Do you need help figuring out how to keep baby on a schedule when you are away from home? This post will walk you through it.
Having a baby on a schedule or routine is amazing! It gives you predictability. It helps your little one sleep well for naps and nights. It helps you know what to expect and plan your day around your baby.
But moms who have their baby on a schedule or a routine often have a hard time knowing what to do when that inevitable moment comes that baby needs to eat or nap away from home–off the normal routine or schedule.
There will definitely come a day when you want or need to go somewhere and it will interfere with baby’s normal routine.
Just because baby is away from home doesn’t mean baby won’t need to eat or sleep. You will need a game plan for while you are out.
How to Stay on Baby’s Schedule When You are Away from Home
Let’s go over some various scenarios and what I try to do in each.
Scenario 1: Away from home, but still in a home
There will be times you are away from your home, but still in somebody’s home.
No matter the age of the baby, in this situation, I have baby sleep and eat at regular times.
If you are breastfeeding, you can breastfeed where and how you and those around you are comfortable with.
I would at times nurse in the room with others with a nursing cover (I have also seen people use a blanket or something). I have also gone to another room to nurse. You might nurse in the room with everyone with no cover.
All four of my children got to a point where it was just easier and faster to leave the room.
My kids wanted to see what was going on if they heard people talking, so it was just less frustrating for me to leave for 10-15 minutes rather than try to get the baby to focus and eat with all the noise.
If you are formula feeding, bring along everything you will want or need to feed your baby.
You might be one who likes a certain type of water for your baby’s bottle–if so, bring it along with you.
Make sure you have a burp rag or something you can use to make sure any formula escaping baby’s mouth doesn’t get on your host’s couch, chair, or floor.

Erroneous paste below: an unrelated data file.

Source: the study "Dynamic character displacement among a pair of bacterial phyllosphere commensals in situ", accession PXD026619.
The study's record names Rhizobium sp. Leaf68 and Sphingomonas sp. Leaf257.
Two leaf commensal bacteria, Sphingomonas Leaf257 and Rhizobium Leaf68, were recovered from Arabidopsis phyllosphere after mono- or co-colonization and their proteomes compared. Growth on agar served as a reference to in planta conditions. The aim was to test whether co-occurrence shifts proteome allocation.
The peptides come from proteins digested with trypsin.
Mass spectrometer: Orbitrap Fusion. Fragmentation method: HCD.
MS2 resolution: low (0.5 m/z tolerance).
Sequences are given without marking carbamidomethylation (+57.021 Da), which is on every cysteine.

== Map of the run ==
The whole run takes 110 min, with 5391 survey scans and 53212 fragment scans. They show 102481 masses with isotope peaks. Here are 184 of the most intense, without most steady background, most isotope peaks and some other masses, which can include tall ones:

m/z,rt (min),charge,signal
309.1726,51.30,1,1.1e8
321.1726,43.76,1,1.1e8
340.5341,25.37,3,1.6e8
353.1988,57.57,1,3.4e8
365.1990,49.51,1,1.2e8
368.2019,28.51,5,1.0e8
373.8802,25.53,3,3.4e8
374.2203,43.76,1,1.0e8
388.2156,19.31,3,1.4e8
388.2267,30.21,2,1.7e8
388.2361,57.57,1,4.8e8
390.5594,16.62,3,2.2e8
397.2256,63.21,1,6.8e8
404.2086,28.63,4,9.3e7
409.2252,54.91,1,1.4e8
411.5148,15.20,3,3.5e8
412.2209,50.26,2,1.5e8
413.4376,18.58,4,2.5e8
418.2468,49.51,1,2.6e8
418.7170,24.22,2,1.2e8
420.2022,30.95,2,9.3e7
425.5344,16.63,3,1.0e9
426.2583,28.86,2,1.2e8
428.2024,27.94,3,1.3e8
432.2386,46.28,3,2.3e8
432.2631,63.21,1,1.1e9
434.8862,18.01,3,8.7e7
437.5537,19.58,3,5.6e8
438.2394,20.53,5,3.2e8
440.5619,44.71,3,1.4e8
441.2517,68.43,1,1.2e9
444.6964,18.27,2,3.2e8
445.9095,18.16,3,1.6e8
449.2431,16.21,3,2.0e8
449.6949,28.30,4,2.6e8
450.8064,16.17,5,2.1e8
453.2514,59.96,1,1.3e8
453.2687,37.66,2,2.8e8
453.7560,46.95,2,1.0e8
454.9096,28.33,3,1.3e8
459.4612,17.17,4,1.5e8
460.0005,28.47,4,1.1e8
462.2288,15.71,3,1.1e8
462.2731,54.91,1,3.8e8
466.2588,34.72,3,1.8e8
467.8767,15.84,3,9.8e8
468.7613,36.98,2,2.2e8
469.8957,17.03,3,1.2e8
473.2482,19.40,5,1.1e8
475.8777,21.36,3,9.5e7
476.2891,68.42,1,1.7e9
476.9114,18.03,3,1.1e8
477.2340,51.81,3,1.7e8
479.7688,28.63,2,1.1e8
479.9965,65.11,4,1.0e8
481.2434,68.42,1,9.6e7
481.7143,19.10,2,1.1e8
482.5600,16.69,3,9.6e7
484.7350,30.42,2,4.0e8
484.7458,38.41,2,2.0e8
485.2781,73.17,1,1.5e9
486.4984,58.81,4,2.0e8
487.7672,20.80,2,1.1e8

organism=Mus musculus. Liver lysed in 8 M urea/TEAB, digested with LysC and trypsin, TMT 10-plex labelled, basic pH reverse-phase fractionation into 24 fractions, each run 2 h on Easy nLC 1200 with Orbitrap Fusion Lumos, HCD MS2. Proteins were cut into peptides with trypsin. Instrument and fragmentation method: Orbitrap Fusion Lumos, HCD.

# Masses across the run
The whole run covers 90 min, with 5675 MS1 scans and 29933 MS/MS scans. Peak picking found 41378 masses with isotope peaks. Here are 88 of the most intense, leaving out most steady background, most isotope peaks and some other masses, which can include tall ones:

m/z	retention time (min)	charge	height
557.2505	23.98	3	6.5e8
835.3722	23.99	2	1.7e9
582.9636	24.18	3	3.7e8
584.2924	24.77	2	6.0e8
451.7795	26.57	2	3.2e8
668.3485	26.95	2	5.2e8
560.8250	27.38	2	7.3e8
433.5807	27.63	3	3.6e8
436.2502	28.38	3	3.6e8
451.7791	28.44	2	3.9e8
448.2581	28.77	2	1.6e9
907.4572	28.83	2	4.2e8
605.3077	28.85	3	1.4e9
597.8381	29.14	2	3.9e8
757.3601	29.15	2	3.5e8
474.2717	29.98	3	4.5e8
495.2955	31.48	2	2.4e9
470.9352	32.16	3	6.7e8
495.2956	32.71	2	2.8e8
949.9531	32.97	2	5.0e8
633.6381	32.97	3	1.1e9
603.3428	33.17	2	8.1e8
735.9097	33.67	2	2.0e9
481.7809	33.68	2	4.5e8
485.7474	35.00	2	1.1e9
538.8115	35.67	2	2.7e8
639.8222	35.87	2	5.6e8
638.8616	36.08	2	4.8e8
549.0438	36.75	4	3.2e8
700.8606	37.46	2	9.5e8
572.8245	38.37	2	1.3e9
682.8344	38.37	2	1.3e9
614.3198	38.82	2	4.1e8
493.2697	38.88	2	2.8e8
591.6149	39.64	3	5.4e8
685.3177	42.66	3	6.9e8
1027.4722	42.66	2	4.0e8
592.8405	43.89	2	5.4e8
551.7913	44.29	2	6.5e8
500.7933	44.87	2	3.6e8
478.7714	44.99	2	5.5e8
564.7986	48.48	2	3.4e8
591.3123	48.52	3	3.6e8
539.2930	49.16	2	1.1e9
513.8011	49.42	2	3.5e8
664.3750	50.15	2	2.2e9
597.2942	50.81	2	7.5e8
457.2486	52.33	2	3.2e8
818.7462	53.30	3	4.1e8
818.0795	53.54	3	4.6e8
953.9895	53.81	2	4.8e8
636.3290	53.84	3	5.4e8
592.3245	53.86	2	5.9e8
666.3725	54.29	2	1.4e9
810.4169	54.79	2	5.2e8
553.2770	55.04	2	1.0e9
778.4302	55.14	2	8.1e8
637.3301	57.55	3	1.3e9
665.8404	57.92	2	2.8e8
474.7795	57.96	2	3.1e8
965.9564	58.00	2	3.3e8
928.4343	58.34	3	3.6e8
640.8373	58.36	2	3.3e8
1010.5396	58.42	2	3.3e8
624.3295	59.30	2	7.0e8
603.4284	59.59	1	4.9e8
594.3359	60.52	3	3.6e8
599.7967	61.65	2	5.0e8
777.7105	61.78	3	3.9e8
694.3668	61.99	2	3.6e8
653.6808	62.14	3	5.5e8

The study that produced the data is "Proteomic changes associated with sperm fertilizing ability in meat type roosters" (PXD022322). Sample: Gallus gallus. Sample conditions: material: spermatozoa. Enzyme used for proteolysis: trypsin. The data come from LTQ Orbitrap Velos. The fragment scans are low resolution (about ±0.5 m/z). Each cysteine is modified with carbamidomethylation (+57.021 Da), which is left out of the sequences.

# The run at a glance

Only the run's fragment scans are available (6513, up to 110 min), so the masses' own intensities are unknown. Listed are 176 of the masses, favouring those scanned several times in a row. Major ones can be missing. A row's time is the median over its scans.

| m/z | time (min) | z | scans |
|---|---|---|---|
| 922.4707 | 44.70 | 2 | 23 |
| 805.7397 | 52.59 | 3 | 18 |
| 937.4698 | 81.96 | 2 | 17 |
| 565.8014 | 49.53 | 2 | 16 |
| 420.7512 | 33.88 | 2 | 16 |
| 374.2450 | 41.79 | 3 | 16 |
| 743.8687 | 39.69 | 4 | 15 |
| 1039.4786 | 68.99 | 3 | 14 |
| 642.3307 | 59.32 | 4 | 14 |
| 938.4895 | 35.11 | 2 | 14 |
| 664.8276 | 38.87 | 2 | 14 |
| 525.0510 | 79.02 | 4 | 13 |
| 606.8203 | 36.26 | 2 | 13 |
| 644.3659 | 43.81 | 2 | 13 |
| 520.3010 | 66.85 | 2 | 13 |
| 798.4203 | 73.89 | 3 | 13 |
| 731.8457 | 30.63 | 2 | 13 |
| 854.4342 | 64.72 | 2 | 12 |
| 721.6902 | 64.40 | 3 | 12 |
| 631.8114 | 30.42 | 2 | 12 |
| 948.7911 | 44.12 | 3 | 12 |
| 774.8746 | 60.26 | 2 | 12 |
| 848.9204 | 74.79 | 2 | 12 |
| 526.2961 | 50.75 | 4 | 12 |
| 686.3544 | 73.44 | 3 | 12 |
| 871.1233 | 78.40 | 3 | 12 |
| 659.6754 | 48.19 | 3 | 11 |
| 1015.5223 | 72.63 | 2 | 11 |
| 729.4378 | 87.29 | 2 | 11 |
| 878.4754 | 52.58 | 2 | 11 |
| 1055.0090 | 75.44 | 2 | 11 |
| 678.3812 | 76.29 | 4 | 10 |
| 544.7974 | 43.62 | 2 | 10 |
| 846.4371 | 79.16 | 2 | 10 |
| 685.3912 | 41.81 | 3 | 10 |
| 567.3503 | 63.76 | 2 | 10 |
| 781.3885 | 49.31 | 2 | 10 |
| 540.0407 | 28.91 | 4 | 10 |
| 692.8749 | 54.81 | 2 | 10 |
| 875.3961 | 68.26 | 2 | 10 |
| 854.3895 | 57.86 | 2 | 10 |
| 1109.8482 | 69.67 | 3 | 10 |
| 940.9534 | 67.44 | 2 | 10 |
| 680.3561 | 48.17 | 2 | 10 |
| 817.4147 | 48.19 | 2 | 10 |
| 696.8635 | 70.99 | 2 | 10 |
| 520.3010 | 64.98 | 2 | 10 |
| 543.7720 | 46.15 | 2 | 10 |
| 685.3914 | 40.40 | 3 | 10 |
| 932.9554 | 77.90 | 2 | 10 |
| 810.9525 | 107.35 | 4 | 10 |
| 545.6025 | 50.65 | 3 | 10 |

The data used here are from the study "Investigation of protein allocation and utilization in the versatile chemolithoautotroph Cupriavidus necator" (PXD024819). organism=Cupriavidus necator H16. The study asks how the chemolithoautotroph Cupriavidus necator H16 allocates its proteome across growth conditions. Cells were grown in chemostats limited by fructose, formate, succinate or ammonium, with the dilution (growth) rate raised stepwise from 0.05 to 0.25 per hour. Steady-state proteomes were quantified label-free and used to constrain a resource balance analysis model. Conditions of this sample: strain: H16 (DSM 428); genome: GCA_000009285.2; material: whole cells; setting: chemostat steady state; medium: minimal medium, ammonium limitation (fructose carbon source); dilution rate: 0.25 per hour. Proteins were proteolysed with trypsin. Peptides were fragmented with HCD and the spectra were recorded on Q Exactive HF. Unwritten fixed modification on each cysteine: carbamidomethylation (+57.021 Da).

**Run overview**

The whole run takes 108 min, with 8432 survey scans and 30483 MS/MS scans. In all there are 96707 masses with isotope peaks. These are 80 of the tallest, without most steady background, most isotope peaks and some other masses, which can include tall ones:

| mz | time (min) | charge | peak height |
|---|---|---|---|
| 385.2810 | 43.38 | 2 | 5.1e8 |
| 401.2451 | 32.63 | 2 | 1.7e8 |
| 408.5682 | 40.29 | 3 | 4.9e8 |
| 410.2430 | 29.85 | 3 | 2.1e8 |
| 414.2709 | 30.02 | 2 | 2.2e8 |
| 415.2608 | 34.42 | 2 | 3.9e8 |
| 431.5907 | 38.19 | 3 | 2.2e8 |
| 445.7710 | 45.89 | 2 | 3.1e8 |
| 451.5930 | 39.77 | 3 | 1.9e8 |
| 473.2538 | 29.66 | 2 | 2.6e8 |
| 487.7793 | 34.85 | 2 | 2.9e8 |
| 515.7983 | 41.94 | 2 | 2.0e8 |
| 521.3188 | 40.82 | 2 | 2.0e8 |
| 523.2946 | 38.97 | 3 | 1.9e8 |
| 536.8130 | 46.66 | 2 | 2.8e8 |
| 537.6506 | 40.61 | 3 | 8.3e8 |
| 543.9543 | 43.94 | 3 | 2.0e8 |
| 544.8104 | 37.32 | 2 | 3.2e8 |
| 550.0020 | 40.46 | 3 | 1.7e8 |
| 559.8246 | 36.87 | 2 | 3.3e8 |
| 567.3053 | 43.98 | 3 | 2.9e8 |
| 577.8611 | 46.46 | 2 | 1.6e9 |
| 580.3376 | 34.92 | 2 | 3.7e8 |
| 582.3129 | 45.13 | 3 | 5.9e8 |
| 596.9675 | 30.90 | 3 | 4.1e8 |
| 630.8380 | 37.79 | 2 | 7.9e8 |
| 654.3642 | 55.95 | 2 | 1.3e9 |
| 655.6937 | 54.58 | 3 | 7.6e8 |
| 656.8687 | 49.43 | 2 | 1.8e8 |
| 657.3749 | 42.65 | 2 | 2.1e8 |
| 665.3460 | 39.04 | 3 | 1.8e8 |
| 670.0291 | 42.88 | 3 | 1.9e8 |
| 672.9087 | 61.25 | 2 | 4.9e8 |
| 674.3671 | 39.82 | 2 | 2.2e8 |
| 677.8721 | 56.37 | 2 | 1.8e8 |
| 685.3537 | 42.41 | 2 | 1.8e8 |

So far as solid foods go, bring along what you need for your baby. Some people you visit might have a highchair your baby can use. If not, I find carseats to work well.
With Brinley, my youngest, we got a portable high chair to use while we were out and about.
If my husband was around, one of us would play the part of the highchair and the other would feed the baby.
You could also sit baby on the floor on a towel.
Be sure to bring the bibs, spoons, bowls, etc you need unless you know the person you are visiting has the items that you can borrow.
Now for sleeping. Here comes the point when it requires you to act in faith.
Now, if the baby is still young and not consistent about falling asleep on her own, I usually would put her in a sling or hold and rock her or something to help her fall asleep and stay asleep.
But once baby slept well on her own at home, I would put her in a bed just like we are at home. I would use a crib if the host had one. If not, we would bring our own bed.
When Brayden was young, I always hauled the pack and play around with me. During Kaitlyn’s first six month or so, we hauled her bassinet because that was easier than the pack and play.
With my youngest two, I liked the pea pod.
Bring a lovey, doll, blanket, or whatever your child will need to sleep away from home.
If things will be noisy, consider bringing along a sound machine or humidifier to help block out the noise.
Find an empty room or large closet to put baby in for the nap.
Remember when I said it was an act of faith to put baby down for a nap?
I remember one time when we were visiting friends when Brayden was a baby. They had a son two weeks older than Brayden. It came time for Brayden to take a nap.
We hadn’t planned on staying during nap time, but were enjoying our visit and ended up staying.
Because we hadn’t planned to be there for naptime, we were not prepared.
Our friend’s offered their son’s crib. The room was right next to the room we were visiting in, and we didn’t know if he would sleep or not, but we put him in bed and he went to sleep perfectly and slept as usual.
So give it a try and see if your baby will sleep while away from home.
Now, there may be times and there may be babies who will only take a 45 minute nap when away from home. At the sleep transition, they will wake up and some will be concerned over the new place.
That is fine. A 45 minute nap is better than no nap at all.
For the younger babies, you might need to have the next nap time come early if there was a short nap.
For babies 6 months and older, you might be best off to just wait for the next normally scheduled nap and stick to your typical schedule.
In a simple summary, when I am visiting at a friend’s house, I keep feedings and sleeping times the same and just adjust as necessary for the house we are at.
Read: How To Go Out With Your Babywise Baby
Scenario 2: Away from home with no place to put baby
Sometimes you will be away from home and unable to put baby somewhere to sleep.
Situations we have faced like this have included family reunions and shopping trips. And church was like this weekly!